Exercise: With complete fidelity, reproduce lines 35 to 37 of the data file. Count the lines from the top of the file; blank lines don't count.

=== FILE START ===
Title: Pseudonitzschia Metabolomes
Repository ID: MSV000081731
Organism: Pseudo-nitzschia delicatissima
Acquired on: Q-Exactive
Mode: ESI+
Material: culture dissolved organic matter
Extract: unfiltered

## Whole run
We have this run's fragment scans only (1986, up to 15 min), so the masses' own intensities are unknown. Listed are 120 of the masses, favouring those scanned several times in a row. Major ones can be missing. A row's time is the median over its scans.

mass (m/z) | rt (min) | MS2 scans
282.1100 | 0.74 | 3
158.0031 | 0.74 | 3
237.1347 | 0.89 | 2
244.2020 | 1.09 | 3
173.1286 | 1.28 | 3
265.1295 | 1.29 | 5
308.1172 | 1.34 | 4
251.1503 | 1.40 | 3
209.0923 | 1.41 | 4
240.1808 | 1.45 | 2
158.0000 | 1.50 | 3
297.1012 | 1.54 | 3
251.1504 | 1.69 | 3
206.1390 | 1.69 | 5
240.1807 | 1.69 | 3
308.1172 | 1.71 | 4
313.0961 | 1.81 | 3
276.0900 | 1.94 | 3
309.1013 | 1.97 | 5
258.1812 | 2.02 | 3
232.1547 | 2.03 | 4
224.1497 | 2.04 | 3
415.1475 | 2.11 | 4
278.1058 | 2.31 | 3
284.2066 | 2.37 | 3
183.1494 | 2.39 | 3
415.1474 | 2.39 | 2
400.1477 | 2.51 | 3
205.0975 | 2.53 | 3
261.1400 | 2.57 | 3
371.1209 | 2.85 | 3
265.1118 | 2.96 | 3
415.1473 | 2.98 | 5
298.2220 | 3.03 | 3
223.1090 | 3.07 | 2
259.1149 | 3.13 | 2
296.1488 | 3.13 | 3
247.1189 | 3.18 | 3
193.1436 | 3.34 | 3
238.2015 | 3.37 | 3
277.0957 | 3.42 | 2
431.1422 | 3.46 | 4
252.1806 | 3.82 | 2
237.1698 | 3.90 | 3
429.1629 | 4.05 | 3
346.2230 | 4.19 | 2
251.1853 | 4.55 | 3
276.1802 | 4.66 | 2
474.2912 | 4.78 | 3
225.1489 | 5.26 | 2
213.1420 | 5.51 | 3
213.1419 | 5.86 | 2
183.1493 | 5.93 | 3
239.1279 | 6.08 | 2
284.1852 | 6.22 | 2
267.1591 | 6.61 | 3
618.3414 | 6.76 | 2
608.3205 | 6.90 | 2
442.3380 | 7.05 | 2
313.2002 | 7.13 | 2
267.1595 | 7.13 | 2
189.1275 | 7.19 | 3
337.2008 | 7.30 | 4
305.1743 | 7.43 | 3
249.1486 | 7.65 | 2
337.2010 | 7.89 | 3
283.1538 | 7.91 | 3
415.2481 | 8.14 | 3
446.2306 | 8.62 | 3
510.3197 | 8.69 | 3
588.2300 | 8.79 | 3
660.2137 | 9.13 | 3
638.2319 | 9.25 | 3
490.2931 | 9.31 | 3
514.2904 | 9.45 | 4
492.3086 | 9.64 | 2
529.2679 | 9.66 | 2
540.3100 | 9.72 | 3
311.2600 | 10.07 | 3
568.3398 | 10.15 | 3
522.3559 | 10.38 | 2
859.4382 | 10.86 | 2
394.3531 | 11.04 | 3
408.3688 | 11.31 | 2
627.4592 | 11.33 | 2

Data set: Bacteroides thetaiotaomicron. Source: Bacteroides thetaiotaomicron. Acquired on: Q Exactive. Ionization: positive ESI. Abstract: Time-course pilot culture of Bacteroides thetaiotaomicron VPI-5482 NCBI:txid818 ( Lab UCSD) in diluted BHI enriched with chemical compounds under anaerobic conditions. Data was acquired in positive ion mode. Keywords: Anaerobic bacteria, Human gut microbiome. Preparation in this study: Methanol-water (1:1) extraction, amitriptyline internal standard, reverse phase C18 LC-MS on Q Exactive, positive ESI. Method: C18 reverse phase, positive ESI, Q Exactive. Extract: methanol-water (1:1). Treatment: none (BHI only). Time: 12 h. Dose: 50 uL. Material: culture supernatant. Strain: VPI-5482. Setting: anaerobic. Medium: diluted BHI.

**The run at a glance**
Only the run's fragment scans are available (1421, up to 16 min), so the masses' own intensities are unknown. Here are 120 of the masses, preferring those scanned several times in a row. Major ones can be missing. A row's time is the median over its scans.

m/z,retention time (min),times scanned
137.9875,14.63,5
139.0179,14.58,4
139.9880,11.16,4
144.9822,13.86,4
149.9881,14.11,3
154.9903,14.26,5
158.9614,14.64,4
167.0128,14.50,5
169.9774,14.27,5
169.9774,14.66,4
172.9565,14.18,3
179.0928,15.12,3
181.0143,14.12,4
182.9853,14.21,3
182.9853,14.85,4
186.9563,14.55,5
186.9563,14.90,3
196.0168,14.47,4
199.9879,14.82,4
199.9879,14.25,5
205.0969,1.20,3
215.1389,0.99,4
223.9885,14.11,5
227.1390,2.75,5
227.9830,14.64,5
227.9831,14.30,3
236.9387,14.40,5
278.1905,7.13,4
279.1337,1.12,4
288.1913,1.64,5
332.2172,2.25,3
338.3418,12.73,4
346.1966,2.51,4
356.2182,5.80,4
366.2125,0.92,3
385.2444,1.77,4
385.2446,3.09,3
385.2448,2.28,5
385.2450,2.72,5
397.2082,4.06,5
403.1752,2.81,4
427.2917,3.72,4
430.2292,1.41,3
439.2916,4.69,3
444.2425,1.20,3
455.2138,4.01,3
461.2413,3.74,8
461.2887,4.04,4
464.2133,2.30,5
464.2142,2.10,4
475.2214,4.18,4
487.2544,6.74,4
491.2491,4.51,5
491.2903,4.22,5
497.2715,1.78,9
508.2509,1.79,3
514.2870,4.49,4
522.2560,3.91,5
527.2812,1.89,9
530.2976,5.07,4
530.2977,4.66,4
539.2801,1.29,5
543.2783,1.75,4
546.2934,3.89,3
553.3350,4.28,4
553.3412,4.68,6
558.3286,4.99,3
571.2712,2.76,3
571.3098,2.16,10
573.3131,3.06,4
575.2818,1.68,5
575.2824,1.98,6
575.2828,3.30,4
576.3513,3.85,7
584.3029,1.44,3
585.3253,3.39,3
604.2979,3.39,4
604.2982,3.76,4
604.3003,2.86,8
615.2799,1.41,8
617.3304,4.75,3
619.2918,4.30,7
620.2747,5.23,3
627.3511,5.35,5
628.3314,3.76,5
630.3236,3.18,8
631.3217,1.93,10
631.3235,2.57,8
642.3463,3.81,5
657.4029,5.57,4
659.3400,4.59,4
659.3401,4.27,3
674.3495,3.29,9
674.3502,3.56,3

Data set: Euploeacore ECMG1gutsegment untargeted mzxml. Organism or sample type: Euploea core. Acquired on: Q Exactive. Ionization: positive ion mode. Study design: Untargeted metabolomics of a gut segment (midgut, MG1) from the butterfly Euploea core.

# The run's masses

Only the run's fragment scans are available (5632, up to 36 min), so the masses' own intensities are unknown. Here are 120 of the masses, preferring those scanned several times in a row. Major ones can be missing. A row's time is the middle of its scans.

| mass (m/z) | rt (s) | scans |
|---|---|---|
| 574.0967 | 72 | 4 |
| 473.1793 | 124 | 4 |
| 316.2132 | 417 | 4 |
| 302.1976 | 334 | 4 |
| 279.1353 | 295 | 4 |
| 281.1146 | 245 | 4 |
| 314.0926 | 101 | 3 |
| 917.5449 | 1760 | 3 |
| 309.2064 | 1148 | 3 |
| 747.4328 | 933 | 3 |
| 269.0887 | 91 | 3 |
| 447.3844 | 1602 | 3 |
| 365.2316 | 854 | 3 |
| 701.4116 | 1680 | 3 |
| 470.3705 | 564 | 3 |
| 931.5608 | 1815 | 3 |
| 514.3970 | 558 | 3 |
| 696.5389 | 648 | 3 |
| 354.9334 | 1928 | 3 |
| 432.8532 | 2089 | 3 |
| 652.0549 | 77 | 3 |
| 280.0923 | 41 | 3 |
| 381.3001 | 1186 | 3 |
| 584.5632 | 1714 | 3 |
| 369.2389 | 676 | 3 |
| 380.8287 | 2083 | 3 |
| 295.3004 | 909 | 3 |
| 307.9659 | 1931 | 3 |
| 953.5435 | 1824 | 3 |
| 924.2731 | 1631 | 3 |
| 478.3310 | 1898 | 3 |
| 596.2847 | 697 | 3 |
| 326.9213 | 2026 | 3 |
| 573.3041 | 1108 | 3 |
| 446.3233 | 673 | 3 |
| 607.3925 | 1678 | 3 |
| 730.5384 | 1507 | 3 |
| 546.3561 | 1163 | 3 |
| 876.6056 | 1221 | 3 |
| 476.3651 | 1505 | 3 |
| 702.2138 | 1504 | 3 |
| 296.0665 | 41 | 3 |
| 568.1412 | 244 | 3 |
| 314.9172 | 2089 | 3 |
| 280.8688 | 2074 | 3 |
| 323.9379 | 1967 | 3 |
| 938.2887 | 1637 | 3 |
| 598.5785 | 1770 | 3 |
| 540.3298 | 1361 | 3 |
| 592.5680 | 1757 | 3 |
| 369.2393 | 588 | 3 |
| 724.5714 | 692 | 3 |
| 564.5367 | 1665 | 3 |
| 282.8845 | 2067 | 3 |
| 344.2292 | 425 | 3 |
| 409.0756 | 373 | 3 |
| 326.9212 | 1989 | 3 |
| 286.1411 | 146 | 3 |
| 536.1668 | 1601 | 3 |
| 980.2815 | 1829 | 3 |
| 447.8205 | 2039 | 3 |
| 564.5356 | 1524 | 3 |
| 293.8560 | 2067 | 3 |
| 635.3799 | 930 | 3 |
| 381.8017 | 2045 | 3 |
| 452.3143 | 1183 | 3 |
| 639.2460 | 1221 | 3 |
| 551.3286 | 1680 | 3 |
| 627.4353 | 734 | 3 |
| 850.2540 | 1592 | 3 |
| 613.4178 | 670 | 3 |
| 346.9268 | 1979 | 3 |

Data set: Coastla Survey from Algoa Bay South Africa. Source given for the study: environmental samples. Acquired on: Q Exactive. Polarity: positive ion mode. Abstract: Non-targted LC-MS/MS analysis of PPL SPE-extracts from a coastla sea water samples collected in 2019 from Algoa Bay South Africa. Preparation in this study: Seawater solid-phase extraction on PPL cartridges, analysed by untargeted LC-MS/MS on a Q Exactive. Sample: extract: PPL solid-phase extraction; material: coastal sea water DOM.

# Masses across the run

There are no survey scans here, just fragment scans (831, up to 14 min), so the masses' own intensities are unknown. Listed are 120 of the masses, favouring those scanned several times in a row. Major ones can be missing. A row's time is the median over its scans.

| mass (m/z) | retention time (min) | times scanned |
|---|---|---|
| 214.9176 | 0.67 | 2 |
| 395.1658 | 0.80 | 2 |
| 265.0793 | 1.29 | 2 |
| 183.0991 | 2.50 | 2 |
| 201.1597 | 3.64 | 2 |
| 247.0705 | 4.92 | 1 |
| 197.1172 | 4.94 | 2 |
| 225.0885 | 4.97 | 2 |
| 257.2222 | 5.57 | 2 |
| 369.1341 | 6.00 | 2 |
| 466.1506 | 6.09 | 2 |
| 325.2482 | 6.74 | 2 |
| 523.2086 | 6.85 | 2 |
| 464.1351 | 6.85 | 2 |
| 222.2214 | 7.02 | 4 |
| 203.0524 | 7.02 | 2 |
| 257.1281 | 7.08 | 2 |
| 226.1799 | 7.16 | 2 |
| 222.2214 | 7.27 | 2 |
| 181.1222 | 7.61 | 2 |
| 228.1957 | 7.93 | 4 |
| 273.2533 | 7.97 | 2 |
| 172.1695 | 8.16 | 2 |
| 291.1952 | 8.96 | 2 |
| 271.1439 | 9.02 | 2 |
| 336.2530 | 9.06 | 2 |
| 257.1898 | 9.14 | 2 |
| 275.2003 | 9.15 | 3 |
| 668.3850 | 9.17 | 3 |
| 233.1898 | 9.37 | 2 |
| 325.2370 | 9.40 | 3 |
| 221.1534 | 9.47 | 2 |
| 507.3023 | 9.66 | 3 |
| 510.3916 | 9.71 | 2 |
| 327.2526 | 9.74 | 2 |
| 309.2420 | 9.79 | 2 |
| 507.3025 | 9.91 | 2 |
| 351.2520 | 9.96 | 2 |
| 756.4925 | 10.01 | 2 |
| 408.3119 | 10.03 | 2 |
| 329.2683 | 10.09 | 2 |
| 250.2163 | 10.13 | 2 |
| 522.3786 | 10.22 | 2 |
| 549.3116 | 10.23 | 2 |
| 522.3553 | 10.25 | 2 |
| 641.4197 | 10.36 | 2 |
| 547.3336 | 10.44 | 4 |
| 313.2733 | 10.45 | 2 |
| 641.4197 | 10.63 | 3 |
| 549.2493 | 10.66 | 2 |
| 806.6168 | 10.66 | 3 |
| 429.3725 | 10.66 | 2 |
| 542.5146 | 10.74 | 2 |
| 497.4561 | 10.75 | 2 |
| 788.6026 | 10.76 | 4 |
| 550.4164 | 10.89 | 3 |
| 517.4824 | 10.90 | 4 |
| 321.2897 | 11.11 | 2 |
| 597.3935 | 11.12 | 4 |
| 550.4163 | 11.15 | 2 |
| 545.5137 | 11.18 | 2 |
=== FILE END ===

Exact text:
284.2066 | 2.37 | 3
183.1494 | 2.39 | 3
415.1474 | 2.39 | 2